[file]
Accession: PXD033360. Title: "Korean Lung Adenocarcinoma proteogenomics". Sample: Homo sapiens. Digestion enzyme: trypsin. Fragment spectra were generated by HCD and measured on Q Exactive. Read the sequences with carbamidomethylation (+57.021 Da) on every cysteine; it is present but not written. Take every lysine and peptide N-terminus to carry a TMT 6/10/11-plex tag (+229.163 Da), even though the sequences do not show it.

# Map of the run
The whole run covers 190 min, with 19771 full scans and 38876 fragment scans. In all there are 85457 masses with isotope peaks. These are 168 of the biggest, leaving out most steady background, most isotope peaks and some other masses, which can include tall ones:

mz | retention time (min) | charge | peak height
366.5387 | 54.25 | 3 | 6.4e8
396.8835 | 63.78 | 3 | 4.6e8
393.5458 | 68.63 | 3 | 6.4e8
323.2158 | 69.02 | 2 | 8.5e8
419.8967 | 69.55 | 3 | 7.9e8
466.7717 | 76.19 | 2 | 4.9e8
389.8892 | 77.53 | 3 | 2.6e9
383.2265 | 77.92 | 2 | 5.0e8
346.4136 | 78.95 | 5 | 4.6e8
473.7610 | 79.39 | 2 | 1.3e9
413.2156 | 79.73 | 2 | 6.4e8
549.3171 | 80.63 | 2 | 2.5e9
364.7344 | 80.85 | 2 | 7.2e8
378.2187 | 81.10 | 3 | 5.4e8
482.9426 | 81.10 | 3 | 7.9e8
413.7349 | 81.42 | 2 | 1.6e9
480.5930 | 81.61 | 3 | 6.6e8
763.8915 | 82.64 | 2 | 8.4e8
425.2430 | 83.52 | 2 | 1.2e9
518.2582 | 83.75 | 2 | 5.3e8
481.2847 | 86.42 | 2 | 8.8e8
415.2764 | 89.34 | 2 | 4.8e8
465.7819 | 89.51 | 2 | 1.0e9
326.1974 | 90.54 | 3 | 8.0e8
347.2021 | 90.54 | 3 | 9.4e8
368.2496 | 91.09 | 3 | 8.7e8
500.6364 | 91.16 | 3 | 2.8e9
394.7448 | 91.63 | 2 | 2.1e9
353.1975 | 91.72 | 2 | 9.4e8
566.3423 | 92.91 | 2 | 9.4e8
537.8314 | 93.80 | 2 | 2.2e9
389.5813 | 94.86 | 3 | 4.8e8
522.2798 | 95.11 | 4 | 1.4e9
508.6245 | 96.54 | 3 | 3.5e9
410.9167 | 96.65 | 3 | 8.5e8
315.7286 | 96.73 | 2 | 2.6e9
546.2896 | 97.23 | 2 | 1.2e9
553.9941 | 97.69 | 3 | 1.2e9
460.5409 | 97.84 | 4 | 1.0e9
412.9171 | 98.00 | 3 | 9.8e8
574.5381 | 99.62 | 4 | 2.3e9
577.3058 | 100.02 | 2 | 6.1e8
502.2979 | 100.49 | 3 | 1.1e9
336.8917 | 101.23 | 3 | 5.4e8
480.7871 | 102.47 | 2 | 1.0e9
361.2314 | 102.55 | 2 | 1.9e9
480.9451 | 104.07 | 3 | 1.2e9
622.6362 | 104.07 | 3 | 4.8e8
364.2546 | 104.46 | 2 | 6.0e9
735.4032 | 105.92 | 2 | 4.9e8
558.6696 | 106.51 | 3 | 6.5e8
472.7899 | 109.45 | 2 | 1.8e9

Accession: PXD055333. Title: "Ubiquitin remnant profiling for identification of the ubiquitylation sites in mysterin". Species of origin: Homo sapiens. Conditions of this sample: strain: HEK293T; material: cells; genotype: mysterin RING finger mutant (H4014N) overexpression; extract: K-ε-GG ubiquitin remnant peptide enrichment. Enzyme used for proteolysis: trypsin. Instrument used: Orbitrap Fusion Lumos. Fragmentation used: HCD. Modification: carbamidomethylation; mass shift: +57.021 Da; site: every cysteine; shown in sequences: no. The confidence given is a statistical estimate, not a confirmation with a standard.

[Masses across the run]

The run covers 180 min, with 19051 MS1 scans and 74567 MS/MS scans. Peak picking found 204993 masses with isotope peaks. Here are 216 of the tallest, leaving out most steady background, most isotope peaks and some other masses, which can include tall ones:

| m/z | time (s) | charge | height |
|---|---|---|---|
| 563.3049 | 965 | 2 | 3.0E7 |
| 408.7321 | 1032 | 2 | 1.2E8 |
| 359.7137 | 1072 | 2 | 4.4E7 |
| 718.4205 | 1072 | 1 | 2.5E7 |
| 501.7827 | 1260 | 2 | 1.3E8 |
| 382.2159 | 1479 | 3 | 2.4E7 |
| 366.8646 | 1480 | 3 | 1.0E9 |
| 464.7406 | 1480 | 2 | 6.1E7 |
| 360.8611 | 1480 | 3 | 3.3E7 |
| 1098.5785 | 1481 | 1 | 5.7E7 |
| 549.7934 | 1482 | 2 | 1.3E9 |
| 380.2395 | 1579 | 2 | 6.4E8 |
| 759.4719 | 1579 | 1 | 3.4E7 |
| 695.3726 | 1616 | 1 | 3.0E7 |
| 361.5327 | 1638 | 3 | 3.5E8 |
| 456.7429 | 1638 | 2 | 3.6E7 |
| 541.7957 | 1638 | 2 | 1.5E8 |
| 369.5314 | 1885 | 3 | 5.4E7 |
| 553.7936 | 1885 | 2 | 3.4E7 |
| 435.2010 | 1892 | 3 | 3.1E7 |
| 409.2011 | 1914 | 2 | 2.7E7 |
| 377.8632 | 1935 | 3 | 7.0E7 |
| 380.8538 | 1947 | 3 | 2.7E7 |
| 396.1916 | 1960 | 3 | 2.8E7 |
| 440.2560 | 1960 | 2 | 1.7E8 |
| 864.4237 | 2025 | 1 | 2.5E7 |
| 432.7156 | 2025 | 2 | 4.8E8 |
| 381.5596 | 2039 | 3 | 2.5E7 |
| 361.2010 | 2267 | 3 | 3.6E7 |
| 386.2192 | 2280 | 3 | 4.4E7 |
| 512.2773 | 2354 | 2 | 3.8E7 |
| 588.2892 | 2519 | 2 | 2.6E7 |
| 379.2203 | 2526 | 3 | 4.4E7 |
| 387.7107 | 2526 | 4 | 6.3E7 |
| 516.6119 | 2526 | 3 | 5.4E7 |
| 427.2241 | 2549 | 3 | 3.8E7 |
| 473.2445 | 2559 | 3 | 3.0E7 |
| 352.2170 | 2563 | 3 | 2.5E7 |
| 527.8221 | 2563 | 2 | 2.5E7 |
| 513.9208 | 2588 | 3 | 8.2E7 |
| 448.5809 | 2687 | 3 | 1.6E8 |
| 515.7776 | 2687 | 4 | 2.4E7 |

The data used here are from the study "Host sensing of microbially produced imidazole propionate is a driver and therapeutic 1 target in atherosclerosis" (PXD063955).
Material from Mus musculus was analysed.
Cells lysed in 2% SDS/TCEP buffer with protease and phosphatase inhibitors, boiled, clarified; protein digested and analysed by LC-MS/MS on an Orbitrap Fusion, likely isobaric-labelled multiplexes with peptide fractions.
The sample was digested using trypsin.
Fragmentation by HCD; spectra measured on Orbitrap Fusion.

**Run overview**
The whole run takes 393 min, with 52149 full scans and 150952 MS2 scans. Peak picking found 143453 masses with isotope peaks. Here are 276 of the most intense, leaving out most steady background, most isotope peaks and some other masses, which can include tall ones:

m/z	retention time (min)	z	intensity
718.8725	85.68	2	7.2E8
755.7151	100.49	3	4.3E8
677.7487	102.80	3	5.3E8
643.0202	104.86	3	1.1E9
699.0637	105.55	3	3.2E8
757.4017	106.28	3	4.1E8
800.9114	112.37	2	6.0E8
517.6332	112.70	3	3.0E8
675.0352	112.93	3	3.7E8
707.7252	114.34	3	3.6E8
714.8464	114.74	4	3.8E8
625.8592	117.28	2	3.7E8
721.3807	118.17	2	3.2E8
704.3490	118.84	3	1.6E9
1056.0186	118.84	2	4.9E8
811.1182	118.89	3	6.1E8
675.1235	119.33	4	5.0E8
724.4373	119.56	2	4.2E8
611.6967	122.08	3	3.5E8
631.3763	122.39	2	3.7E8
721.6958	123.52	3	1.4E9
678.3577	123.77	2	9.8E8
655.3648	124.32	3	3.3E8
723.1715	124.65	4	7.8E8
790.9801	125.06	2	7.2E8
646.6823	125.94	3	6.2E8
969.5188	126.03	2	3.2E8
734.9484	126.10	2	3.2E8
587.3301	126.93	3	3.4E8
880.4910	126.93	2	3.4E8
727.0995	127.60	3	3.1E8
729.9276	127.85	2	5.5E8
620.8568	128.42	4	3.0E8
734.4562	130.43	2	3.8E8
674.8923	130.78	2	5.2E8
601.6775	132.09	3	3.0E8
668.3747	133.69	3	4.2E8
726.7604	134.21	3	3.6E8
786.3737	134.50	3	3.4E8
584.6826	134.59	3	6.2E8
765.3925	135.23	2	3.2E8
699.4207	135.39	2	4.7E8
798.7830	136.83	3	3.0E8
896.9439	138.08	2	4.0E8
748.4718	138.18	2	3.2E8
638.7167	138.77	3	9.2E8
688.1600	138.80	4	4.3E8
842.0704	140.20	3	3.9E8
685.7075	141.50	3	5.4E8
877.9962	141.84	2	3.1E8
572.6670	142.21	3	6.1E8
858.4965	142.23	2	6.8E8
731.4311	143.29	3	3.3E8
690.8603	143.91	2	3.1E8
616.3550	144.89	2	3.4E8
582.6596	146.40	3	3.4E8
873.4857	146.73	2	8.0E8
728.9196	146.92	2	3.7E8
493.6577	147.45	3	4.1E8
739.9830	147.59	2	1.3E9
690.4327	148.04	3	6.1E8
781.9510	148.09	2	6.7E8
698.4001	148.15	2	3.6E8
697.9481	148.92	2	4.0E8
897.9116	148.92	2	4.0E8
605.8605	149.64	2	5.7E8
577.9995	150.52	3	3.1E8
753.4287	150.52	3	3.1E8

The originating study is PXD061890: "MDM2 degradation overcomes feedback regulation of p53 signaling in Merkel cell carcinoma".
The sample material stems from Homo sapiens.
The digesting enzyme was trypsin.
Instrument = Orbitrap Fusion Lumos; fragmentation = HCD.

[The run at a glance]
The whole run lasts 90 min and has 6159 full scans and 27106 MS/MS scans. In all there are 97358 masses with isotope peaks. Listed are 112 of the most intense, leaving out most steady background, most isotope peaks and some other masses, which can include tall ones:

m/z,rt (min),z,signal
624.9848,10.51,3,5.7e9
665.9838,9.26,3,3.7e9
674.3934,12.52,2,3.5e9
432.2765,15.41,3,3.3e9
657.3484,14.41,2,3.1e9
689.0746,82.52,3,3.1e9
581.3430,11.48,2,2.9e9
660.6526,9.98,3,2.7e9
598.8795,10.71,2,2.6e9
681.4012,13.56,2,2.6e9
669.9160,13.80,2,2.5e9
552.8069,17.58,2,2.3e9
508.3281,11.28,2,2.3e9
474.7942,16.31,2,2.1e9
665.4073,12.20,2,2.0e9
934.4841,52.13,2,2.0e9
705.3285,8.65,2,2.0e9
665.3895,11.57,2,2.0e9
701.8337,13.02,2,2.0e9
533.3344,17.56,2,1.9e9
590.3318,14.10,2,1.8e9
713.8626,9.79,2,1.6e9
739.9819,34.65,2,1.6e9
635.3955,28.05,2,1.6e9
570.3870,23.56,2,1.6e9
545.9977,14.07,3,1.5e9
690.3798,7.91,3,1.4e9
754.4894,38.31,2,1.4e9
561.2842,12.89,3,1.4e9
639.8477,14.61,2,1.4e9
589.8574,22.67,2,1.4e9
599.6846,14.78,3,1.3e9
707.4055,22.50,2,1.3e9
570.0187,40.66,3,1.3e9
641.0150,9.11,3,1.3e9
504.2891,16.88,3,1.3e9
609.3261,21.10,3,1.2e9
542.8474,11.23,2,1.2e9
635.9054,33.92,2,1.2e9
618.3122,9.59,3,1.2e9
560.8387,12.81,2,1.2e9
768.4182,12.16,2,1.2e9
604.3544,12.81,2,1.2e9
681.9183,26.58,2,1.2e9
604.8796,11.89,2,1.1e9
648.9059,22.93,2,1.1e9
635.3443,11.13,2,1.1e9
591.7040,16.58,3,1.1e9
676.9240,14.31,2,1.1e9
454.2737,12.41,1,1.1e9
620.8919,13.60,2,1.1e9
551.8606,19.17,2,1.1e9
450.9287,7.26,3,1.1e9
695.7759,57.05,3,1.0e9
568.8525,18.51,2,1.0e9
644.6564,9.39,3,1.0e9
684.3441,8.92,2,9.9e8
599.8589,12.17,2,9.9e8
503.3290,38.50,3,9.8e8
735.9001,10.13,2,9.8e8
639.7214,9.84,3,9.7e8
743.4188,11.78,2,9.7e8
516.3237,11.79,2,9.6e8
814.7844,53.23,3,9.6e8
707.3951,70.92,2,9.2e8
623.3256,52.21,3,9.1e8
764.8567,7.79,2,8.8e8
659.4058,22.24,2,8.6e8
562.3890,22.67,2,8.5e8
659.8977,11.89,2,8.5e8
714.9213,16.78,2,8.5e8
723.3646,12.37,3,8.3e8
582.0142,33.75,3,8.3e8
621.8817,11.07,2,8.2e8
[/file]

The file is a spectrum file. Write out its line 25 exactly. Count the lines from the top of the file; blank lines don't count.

481.2847 | 86.42 | 2 | 8.8e8